The category on imaging is specifically designed to "shine a spotlight on the problem of unnecessary exposure to contrast materials or radiation," Straub said. It includes: data on the rates of outpatient MRIs for low back pain, outpatient retests after a screening mammogram, as well as two ratios that look at the use of double CT scans.
On the imaging measures, though, "there is more for us to learn," said American Hospital Association President and CEO Rich Umbdenstock, at the briefing. "These are frequency measures, and we want to be sure we learn from them what the right number of follow-up images might be. It is still an evolving science."
The Hospital Compare site also has updated its information on 30-day readmission rates and mortality rates. The new risk-adjusted data, gathered from July 1, 2006 to June 30, 2009, now shows tracking over a three-year period of time as opposed to the earlier one-year period (2005-2006), Straub said.
Using the latest data, the national 30-day mortality rate related to heart attacks showed a downward trend—falling in this year's report by nearly half a percentage point to 16.2%. Mortality rates related to heart failure and pneumonia, however, were essentially unchanged at 11.2% and 11.6% respectively.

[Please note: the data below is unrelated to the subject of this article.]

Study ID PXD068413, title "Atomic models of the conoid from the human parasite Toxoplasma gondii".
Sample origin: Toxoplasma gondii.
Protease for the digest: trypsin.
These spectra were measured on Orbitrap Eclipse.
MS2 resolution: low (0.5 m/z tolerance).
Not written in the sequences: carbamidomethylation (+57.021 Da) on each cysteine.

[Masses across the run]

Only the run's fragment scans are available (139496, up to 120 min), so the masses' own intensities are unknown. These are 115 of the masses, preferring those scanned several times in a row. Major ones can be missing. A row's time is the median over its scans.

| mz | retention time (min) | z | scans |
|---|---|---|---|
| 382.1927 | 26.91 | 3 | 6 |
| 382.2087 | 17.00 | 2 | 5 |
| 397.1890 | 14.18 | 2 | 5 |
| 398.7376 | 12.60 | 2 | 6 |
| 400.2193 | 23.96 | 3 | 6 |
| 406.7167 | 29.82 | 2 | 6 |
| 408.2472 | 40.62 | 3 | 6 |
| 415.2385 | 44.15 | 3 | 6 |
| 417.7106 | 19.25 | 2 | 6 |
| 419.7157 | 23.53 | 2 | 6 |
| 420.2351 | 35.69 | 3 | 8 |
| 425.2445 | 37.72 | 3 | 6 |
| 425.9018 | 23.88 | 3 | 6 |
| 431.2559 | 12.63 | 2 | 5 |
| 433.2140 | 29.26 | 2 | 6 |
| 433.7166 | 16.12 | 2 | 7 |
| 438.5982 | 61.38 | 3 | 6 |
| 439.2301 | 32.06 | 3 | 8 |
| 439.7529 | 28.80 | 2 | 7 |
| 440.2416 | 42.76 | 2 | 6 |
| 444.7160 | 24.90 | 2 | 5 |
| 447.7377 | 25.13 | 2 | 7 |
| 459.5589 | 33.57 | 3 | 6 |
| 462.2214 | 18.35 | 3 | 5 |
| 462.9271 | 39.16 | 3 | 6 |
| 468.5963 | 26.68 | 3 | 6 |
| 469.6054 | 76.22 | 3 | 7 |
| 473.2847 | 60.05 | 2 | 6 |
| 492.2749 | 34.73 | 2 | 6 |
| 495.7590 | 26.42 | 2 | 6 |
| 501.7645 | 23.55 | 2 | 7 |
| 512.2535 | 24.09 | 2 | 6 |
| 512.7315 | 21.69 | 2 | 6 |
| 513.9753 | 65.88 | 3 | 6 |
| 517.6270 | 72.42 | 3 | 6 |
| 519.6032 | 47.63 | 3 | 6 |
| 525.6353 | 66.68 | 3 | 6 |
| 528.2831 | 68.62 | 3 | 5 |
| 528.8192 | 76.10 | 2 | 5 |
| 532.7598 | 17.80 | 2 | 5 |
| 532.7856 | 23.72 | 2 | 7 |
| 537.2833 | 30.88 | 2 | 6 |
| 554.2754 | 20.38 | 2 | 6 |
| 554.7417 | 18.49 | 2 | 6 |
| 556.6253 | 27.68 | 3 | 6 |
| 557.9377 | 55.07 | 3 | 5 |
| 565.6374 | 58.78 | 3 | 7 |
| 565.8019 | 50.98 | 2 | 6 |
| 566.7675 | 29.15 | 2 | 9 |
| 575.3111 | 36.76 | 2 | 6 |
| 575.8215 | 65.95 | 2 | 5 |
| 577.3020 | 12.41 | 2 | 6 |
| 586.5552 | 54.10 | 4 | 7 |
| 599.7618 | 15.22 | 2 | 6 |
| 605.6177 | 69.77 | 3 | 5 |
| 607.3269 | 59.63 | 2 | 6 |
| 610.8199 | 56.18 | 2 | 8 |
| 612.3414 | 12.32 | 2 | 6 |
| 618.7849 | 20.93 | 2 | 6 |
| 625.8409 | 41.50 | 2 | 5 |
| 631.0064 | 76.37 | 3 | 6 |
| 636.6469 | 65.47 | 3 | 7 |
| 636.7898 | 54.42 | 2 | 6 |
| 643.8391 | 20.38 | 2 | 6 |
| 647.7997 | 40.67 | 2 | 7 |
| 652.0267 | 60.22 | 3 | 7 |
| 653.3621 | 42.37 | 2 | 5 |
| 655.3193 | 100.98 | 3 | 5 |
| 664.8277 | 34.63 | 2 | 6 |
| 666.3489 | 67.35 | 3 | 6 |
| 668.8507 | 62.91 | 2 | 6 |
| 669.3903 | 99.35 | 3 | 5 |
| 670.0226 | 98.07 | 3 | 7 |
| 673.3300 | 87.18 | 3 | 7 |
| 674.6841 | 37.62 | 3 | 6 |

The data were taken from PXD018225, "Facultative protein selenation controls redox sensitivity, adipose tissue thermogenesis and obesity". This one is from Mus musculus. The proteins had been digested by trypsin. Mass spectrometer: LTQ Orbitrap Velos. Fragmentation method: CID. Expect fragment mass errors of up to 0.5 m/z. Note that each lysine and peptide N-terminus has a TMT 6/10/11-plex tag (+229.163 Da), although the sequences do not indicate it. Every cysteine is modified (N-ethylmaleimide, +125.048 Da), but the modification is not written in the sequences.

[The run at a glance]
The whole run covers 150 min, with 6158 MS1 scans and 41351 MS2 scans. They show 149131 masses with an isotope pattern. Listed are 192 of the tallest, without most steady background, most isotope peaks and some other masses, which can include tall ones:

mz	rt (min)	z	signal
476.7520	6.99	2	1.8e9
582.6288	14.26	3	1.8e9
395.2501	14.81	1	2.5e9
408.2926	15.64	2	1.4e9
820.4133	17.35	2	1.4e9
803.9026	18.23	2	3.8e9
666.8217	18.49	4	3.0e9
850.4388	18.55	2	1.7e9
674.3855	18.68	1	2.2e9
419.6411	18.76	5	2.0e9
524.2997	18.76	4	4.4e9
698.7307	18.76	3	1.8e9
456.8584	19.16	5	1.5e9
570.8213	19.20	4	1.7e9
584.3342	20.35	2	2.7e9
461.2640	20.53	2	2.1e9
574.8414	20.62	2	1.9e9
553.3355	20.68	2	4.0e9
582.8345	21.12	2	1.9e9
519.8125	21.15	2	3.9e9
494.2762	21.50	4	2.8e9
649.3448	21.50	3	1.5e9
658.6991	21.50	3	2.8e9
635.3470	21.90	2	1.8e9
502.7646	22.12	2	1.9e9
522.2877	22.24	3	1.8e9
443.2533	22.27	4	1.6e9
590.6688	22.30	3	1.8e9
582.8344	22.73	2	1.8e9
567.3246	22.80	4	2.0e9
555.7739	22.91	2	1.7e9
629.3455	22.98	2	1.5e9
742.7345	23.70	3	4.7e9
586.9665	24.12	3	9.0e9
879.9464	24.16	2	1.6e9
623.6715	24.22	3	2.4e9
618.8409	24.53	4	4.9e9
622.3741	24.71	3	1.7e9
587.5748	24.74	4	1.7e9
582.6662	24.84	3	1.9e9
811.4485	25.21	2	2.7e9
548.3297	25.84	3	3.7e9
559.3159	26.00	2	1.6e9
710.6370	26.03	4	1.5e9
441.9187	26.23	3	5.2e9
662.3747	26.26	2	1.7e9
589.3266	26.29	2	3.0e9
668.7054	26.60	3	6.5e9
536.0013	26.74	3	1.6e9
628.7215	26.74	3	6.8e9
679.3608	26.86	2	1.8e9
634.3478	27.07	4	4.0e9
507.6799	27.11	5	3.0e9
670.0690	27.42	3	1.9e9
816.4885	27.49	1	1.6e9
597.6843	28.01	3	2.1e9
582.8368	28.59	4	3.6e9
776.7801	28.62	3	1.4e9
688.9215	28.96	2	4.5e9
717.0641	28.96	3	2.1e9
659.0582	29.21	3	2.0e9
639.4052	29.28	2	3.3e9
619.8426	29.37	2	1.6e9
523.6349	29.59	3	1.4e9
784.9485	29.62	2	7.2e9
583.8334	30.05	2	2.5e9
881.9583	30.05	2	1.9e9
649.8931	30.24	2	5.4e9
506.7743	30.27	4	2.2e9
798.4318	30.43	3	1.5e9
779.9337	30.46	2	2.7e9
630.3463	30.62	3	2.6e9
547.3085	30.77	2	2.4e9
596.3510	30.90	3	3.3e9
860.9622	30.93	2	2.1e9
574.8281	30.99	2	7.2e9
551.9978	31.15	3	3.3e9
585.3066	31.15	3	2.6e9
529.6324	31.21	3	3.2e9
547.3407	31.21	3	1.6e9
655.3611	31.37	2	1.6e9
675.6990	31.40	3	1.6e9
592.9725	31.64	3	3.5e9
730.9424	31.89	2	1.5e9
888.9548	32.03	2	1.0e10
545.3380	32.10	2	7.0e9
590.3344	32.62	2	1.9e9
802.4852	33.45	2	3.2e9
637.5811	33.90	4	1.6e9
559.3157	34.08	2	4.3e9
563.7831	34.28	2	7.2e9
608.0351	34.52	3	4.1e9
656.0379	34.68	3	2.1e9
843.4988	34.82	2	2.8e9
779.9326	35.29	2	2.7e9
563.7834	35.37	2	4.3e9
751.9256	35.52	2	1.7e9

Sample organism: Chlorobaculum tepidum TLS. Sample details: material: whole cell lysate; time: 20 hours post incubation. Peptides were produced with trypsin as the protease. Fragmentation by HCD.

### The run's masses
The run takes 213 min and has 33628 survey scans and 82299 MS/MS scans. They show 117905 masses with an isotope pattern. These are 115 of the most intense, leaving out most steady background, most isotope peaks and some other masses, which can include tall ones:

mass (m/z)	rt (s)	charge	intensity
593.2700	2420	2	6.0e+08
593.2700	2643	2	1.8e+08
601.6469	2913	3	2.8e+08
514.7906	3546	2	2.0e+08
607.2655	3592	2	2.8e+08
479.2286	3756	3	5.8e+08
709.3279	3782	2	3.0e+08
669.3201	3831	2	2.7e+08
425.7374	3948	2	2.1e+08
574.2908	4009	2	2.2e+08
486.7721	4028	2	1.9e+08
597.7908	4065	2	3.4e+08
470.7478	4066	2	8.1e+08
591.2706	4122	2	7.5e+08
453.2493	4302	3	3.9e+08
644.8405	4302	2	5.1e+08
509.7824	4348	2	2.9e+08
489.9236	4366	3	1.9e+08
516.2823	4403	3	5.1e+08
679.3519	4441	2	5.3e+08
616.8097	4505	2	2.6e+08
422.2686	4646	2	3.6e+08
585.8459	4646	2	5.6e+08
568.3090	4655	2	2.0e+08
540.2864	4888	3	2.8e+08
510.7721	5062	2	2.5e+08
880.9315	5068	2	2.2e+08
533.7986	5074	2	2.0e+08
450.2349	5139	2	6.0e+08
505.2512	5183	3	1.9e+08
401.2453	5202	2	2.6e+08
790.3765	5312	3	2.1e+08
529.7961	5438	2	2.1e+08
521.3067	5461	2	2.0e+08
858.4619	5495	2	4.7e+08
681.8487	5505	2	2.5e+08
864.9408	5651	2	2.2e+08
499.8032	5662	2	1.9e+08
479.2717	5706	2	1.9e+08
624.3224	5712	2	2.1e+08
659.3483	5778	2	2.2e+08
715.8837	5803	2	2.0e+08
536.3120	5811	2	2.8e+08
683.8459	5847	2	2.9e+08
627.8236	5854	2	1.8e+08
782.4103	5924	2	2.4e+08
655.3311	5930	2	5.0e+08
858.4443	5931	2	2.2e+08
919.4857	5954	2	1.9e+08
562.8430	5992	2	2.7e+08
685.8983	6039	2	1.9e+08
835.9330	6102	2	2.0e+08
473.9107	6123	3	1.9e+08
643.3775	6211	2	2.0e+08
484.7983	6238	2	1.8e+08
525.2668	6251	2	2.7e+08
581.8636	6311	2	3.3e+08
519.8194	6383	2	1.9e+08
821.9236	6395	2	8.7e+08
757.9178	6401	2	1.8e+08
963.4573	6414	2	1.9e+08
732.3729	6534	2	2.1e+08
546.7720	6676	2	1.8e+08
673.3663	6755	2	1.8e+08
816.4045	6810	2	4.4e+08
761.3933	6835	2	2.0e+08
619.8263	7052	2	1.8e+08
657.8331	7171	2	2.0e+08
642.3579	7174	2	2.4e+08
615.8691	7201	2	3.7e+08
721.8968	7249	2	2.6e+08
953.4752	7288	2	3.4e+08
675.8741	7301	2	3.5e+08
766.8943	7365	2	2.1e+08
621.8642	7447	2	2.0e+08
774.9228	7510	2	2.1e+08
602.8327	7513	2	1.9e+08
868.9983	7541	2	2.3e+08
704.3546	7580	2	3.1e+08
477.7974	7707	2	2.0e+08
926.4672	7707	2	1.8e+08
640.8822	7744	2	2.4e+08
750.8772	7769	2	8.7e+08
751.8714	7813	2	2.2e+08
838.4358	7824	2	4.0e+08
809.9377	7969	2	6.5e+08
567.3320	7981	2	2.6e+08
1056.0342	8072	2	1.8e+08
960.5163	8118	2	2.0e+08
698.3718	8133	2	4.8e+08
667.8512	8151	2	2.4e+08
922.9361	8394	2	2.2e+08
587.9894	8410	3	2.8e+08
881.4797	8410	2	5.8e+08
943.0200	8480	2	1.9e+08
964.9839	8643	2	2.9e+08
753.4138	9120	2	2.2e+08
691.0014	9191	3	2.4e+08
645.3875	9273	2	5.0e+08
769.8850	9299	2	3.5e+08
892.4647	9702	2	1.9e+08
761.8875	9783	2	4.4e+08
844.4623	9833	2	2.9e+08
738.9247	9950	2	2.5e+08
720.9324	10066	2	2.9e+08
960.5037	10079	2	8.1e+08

National 30-day readmission rates, though, still remained high, Straub said. No significant change was found in the readmission rates for heart attack (19.9%), heart failure (24.7%), and pneumonia (18.3%) patients compared to data in 2005. "There's much opportunity for improvement here," he said.
Mortality rates did differ among geographic areas, Straub added. For heart attacks and heart failure, higher mortality hospitals were concentrated in the South; lower mortality hospitals were found predominantly in the Northwest and Northeast. Pneumonia mortality showed less geographic variation.
Thirty-day readmission rates also varied geographically. For all three conditions, hospitals with higher readmission rates were located in East, and hospitals with lower rates were located in the West.
"This gives us information on how we might target our quality improvement efforts, our public reporting efforts, and our value-based purchasing and financial incentive methods to try and address those areas with the most need," Straub said.